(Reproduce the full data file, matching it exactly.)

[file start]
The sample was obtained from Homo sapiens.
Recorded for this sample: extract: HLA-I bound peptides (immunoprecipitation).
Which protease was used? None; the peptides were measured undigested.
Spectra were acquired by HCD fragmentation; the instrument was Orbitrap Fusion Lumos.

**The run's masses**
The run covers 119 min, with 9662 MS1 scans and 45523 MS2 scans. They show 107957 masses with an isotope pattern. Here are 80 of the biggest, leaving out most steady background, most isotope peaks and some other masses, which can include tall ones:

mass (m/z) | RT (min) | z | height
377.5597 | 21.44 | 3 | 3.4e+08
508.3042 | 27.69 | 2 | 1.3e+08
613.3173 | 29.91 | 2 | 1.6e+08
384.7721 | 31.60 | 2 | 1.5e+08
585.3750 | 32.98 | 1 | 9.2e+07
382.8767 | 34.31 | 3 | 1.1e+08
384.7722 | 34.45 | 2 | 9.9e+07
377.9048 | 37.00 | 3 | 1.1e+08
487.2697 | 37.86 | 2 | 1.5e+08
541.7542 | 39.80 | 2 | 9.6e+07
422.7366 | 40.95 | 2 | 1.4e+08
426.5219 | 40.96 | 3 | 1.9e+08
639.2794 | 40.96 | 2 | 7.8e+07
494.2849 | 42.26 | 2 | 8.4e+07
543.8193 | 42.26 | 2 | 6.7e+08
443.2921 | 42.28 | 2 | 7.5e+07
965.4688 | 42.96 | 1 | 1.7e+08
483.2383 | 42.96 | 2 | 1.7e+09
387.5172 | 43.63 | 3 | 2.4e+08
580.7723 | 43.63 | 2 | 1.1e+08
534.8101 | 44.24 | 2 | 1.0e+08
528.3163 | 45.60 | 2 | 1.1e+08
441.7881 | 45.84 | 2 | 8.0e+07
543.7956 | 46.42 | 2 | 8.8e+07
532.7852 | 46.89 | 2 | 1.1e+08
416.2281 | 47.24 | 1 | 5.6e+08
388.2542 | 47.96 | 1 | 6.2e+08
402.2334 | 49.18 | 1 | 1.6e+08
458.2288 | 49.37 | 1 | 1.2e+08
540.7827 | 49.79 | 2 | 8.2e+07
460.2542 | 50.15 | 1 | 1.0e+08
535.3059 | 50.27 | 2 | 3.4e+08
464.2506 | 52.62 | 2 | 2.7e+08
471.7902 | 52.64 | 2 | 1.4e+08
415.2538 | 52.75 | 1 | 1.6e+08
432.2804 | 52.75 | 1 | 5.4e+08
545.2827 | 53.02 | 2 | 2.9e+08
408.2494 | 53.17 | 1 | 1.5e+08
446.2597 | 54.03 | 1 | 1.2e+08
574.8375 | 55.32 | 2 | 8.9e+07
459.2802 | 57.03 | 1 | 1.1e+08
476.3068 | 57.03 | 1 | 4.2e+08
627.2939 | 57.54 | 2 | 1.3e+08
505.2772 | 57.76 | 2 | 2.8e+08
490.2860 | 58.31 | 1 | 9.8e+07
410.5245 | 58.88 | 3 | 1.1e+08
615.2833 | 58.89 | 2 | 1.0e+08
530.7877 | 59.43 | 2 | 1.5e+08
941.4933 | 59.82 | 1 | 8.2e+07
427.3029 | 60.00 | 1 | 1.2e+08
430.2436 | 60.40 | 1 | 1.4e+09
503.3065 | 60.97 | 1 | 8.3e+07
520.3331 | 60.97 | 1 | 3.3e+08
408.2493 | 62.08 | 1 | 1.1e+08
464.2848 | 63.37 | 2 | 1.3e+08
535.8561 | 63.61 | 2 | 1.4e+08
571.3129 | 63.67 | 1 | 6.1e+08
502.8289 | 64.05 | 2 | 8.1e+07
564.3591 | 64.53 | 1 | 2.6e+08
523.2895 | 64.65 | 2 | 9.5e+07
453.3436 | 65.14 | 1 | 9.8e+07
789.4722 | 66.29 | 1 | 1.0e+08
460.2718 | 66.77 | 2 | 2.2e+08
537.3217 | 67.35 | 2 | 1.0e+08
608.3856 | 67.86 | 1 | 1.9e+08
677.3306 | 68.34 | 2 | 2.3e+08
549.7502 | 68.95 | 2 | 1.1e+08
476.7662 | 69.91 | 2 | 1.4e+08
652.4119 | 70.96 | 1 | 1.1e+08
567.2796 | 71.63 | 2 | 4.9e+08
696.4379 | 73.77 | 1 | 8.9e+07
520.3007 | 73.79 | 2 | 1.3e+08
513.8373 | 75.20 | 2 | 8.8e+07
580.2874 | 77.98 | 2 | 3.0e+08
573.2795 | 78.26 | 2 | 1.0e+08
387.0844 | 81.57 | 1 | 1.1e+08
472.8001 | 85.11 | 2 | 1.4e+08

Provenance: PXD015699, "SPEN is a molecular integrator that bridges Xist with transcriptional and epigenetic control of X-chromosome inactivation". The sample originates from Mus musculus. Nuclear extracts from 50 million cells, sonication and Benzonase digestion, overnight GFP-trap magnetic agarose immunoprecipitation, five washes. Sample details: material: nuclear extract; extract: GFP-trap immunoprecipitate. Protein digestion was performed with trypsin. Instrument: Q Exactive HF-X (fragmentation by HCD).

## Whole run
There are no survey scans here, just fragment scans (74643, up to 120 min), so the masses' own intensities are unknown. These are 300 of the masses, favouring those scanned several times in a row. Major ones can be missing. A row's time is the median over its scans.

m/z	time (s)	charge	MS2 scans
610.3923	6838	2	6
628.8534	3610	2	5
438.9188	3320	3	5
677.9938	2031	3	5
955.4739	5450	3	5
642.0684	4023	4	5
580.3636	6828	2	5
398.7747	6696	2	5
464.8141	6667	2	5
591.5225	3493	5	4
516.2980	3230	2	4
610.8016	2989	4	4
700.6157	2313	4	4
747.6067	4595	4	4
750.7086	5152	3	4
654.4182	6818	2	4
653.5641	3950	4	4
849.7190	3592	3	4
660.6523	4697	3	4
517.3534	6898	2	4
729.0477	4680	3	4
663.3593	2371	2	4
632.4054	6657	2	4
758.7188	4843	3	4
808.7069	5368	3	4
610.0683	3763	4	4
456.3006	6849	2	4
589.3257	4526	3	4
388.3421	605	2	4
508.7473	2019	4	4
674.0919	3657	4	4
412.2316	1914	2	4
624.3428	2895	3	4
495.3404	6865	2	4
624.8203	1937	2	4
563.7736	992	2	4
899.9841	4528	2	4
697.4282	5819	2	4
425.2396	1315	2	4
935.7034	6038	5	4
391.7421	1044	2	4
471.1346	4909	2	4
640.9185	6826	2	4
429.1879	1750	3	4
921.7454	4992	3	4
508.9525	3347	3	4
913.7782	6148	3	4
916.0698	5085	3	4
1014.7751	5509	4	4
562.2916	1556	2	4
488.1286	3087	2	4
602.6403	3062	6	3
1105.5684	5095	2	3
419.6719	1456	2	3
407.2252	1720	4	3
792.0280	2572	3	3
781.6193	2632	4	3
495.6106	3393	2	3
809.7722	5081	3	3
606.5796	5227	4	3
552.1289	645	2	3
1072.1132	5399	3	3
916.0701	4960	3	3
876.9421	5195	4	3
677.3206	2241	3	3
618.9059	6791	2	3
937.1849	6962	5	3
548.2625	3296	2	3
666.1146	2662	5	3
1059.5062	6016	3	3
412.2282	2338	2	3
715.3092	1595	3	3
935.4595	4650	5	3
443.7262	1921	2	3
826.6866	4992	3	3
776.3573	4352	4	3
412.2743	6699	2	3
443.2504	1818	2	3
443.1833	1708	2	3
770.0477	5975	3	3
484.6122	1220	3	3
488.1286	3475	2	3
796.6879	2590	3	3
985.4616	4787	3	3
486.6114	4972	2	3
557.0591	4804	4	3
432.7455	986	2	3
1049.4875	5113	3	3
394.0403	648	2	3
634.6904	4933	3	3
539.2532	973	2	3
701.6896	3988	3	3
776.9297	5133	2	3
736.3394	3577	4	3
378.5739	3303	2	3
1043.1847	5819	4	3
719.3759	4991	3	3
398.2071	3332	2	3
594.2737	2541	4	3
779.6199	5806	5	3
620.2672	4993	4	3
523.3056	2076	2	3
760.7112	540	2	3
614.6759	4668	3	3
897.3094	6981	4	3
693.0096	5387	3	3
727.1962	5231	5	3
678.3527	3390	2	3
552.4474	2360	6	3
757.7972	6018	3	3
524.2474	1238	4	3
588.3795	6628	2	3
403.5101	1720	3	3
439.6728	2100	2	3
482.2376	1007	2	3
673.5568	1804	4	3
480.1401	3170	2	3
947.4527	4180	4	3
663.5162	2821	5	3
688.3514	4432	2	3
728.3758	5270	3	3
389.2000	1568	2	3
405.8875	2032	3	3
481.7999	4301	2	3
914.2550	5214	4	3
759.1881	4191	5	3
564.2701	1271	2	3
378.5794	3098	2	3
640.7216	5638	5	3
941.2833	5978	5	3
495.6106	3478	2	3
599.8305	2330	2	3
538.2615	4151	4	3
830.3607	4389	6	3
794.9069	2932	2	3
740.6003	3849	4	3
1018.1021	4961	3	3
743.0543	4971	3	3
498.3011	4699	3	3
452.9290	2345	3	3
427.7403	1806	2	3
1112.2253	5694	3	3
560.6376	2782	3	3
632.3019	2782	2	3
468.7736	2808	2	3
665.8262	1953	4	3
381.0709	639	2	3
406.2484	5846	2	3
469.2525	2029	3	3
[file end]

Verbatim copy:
The sample was obtained from Homo sapiens.
Recorded for this sample: extract: HLA-I bound peptides (immunoprecipitation).
Which protease was used? None; the peptides were measured undigested.
Spectra were acquired by HCD fragmentation; the instrument was Orbitrap Fusion Lumos.

**The run's masses**
The run covers 119 min, with 9662 MS1 scans and 45523 MS2 scans. They show 107957 masses with an isotope pattern. Here are 80 of the biggest, leaving out most steady background, most isotope peaks and some other masses, which can include tall ones:

mass (m/z) | RT (min) | z | height
377.5597 | 21.44 | 3 | 3.4e+08
508.3042 | 27.69 | 2 | 1.3e+08
613.3173 | 29.91 | 2 | 1.6e+08
384.7721 | 31.60 | 2 | 1.5e+08
585.3750 | 32.98 | 1 | 9.2e+07
382.8767 | 34.31 | 3 | 1.1e+08
384.7722 | 34.45 | 2 | 9.9e+07
377.9048 | 37.00 | 3 | 1.1e+08
487.2697 | 37.86 | 2 | 1.5e+08
541.7542 | 39.80 | 2 | 9.6e+07
422.7366 | 40.95 | 2 | 1.4e+08
426.5219 | 40.96 | 3 | 1.9e+08
639.2794 | 40.96 | 2 | 7.8e+07
494.2849 | 42.26 | 2 | 8.4e+07
543.8193 | 42.26 | 2 | 6.7e+08
443.2921 | 42.28 | 2 | 7.5e+07
965.4688 | 42.96 | 1 | 1.7e+08
483.2383 | 42.96 | 2 | 1.7e+09
387.5172 | 43.63 | 3 | 2.4e+08
580.7723 | 43.63 | 2 | 1.1e+08
534.8101 | 44.24 | 2 | 1.0e+08
528.3163 | 45.60 | 2 | 1.1e+08
441.7881 | 45.84 | 2 | 8.0e+07
543.7956 | 46.42 | 2 | 8.8e+07
532.7852 | 46.89 | 2 | 1.1e+08
416.2281 | 47.24 | 1 | 5.6e+08
388.2542 | 47.96 | 1 | 6.2e+08
402.2334 | 49.18 | 1 | 1.6e+08
458.2288 | 49.37 | 1 | 1.2e+08
540.7827 | 49.79 | 2 | 8.2e+07
460.2542 | 50.15 | 1 | 1.0e+08
535.3059 | 50.27 | 2 | 3.4e+08
464.2506 | 52.62 | 2 | 2.7e+08
471.7902 | 52.64 | 2 | 1.4e+08
415.2538 | 52.75 | 1 | 1.6e+08
432.2804 | 52.75 | 1 | 5.4e+08
545.2827 | 53.02 | 2 | 2.9e+08
408.2494 | 53.17 | 1 | 1.5e+08
446.2597 | 54.03 | 1 | 1.2e+08
574.8375 | 55.32 | 2 | 8.9e+07
459.2802 | 57.03 | 1 | 1.1e+08
476.3068 | 57.03 | 1 | 4.2e+08
627.2939 | 57.54 | 2 | 1.3e+08
505.2772 | 57.76 | 2 | 2.8e+08
490.2860 | 58.31 | 1 | 9.8e+07
410.5245 | 58.88 | 3 | 1.1e+08
615.2833 | 58.89 | 2 | 1.0e+08
530.7877 | 59.43 | 2 | 1.5e+08
941.4933 | 59.82 | 1 | 8.2e+07
427.3029 | 60.00 | 1 | 1.2e+08
430.2436 | 60.40 | 1 | 1.4e+09
503.3065 | 60.97 | 1 | 8.3e+07
520.3331 | 60.97 | 1 | 3.3e+08
408.2493 | 62.08 | 1 | 1.1e+08
464.2848 | 63.37 | 2 | 1.3e+08
535.8561 | 63.61 | 2 | 1.4e+08
571.3129 | 63.67 | 1 | 6.1e+08
502.8289 | 64.05 | 2 | 8.1e+07
564.3591 | 64.53 | 1 | 2.6e+08
523.2895 | 64.65 | 2 | 9.5e+07
453.3436 | 65.14 | 1 | 9.8e+07
789.4722 | 66.29 | 1 | 1.0e+08
460.2718 | 66.77 | 2 | 2.2e+08
537.3217 | 67.35 | 2 | 1.0e+08
608.3856 | 67.86 | 1 | 1.9e+08
677.3306 | 68.34 | 2 | 2.3e+08
549.7502 | 68.95 | 2 | 1.1e+08
476.7662 | 69.91 | 2 | 1.4e+08
652.4119 | 70.96 | 1 | 1.1e+08
567.2796 | 71.63 | 2 | 4.9e+08
696.4379 | 73.77 | 1 | 8.9e+07
520.3007 | 73.79 | 2 | 1.3e+08
513.8373 | 75.20 | 2 | 8.8e+07
580.2874 | 77.98 | 2 | 3.0e+08
573.2795 | 78.26 | 2 | 1.0e+08
387.0844 | 81.57 | 1 | 1.1e+08
472.8001 | 85.11 | 2 | 1.4e+08

Provenance: PXD015699, "SPEN is a molecular integrator that bridges Xist with transcriptional and epigenetic control of X-chromosome inactivation". The sample originates from Mus musculus. Nuclear extracts from 50 million cells, sonication and Benzonase digestion, overnight GFP-trap magnetic agarose immunoprecipitation, five washes. Sample details: material: nuclear extract; extract: GFP-trap immunoprecipitate. Protein digestion was performed with trypsin. Instrument: Q Exactive HF-X (fragmentation by HCD).

## Whole run
There are no survey scans here, just fragment scans (74643, up to 120 min), so the masses' own intensities are unknown. These are 300 of the masses, favouring those scanned several times in a row. Major ones can be missing. A row's time is the median over its scans.

m/z	time (s)	charge	MS2 scans
610.3923	6838	2	6
628.8534	3610	2	5
438.9188	3320	3	5
677.9938	2031	3	5
955.4739	5450	3	5
642.0684	4023	4	5
580.3636	6828	2	5
398.7747	6696	2	5
464.8141	6667	2	5
591.5225	3493	5	4
516.2980	3230	2	4
610.8016	2989	4	4
700.6157	2313	4	4
747.6067	4595	4	4
750.7086	5152	3	4
654.4182	6818	2	4
653.5641	3950	4	4
849.7190	3592	3	4
660.6523	4697	3	4
517.3534	6898	2	4
729.0477	4680	3	4
663.3593	2371	2	4
632.4054	6657	2	4
758.7188	4843	3	4
808.7069	5368	3	4
610.0683	3763	4	4
456.3006	6849	2	4
589.3257	4526	3	4
388.3421	605	2	4
508.7473	2019	4	4
674.0919	3657	4	4
412.2316	1914	2	4
624.3428	2895	3	4
495.3404	6865	2	4
624.8203	1937	2	4
563.7736	992	2	4
899.9841	4528	2	4
697.4282	5819	2	4
425.2396	1315	2	4
935.7034	6038	5	4
391.7421	1044	2	4
471.1346	4909	2	4
640.9185	6826	2	4
429.1879	1750	3	4
921.7454	4992	3	4
508.9525	3347	3	4
913.7782	6148	3	4
916.0698	5085	3	4
1014.7751	5509	4	4
562.2916	1556	2	4
488.1286	3087	2	4
602.6403	3062	6	3
1105.5684	5095	2	3
419.6719	1456	2	3
407.2252	1720	4	3
792.0280	2572	3	3
781.6193	2632	4	3
495.6106	3393	2	3
809.7722	5081	3	3
606.5796	5227	4	3
552.1289	645	2	3
1072.1132	5399	3	3
916.0701	4960	3	3
876.9421	5195	4	3
677.3206	2241	3	3
618.9059	6791	2	3
937.1849	6962	5	3
548.2625	3296	2	3
666.1146	2662	5	3
1059.5062	6016	3	3
412.2282	2338	2	3
715.3092	1595	3	3
935.4595	4650	5	3
443.7262	1921	2	3
826.6866	4992	3	3
776.3573	4352	4	3
412.2743	6699	2	3
443.2504	1818	2	3
443.1833	1708	2	3
770.0477	5975	3	3
484.6122	1220	3	3
488.1286	3475	2	3
796.6879	2590	3	3
985.4616	4787	3	3
486.6114	4972	2	3
557.0591	4804	4	3
432.7455	986	2	3
1049.4875	5113	3	3
394.0403	648	2	3
634.6904	4933	3	3
539.2532	973	2	3
701.6896	3988	3	3
776.9297	5133	2	3
736.3394	3577	4	3
378.5739	3303	2	3
1043.1847	5819	4	3
719.3759	4991	3	3
398.2071	3332	2	3
594.2737	2541	4	3
779.6199	5806	5	3
620.2672	4993	4	3
523.3056	2076	2	3
760.7112	540	2	3
614.6759	4668	3	3
897.3094	6981	4	3
693.0096	5387	3	3
727.1962	5231	5	3
678.3527	3390	2	3
552.4474	2360	6	3
757.7972	6018	3	3
524.2474	1238	4	3
588.3795	6628	2	3
403.5101	1720	3	3
439.6728	2100	2	3
482.2376	1007	2	3
673.5568	1804	4	3
480.1401	3170	2	3
947.4527	4180	4	3
663.5162	2821	5	3
688.3514	4432	2	3
728.3758	5270	3	3
389.2000	1568	2	3
405.8875	2032	3	3
481.7999	4301	2	3
914.2550	5214	4	3
759.1881	4191	5	3
564.2701	1271	2	3
378.5794	3098	2	3
640.7216	5638	5	3
941.2833	5978	5	3
495.6106	3478	2	3
599.8305	2330	2	3
538.2615	4151	4	3
830.3607	4389	6	3
794.9069	2932	2	3
740.6003	3849	4	3
1018.1021	4961	3	3
743.0543	4971	3	3
498.3011	4699	3	3
452.9290	2345	3	3
427.7403	1806	2	3
1112.2253	5694	3	3
560.6376	2782	3	3
632.3019	2782	2	3
468.7736	2808	2	3
665.8262	1953	4	3
381.0709	639	2	3
406.2484	5846	2	3
469.2525	2029	3	3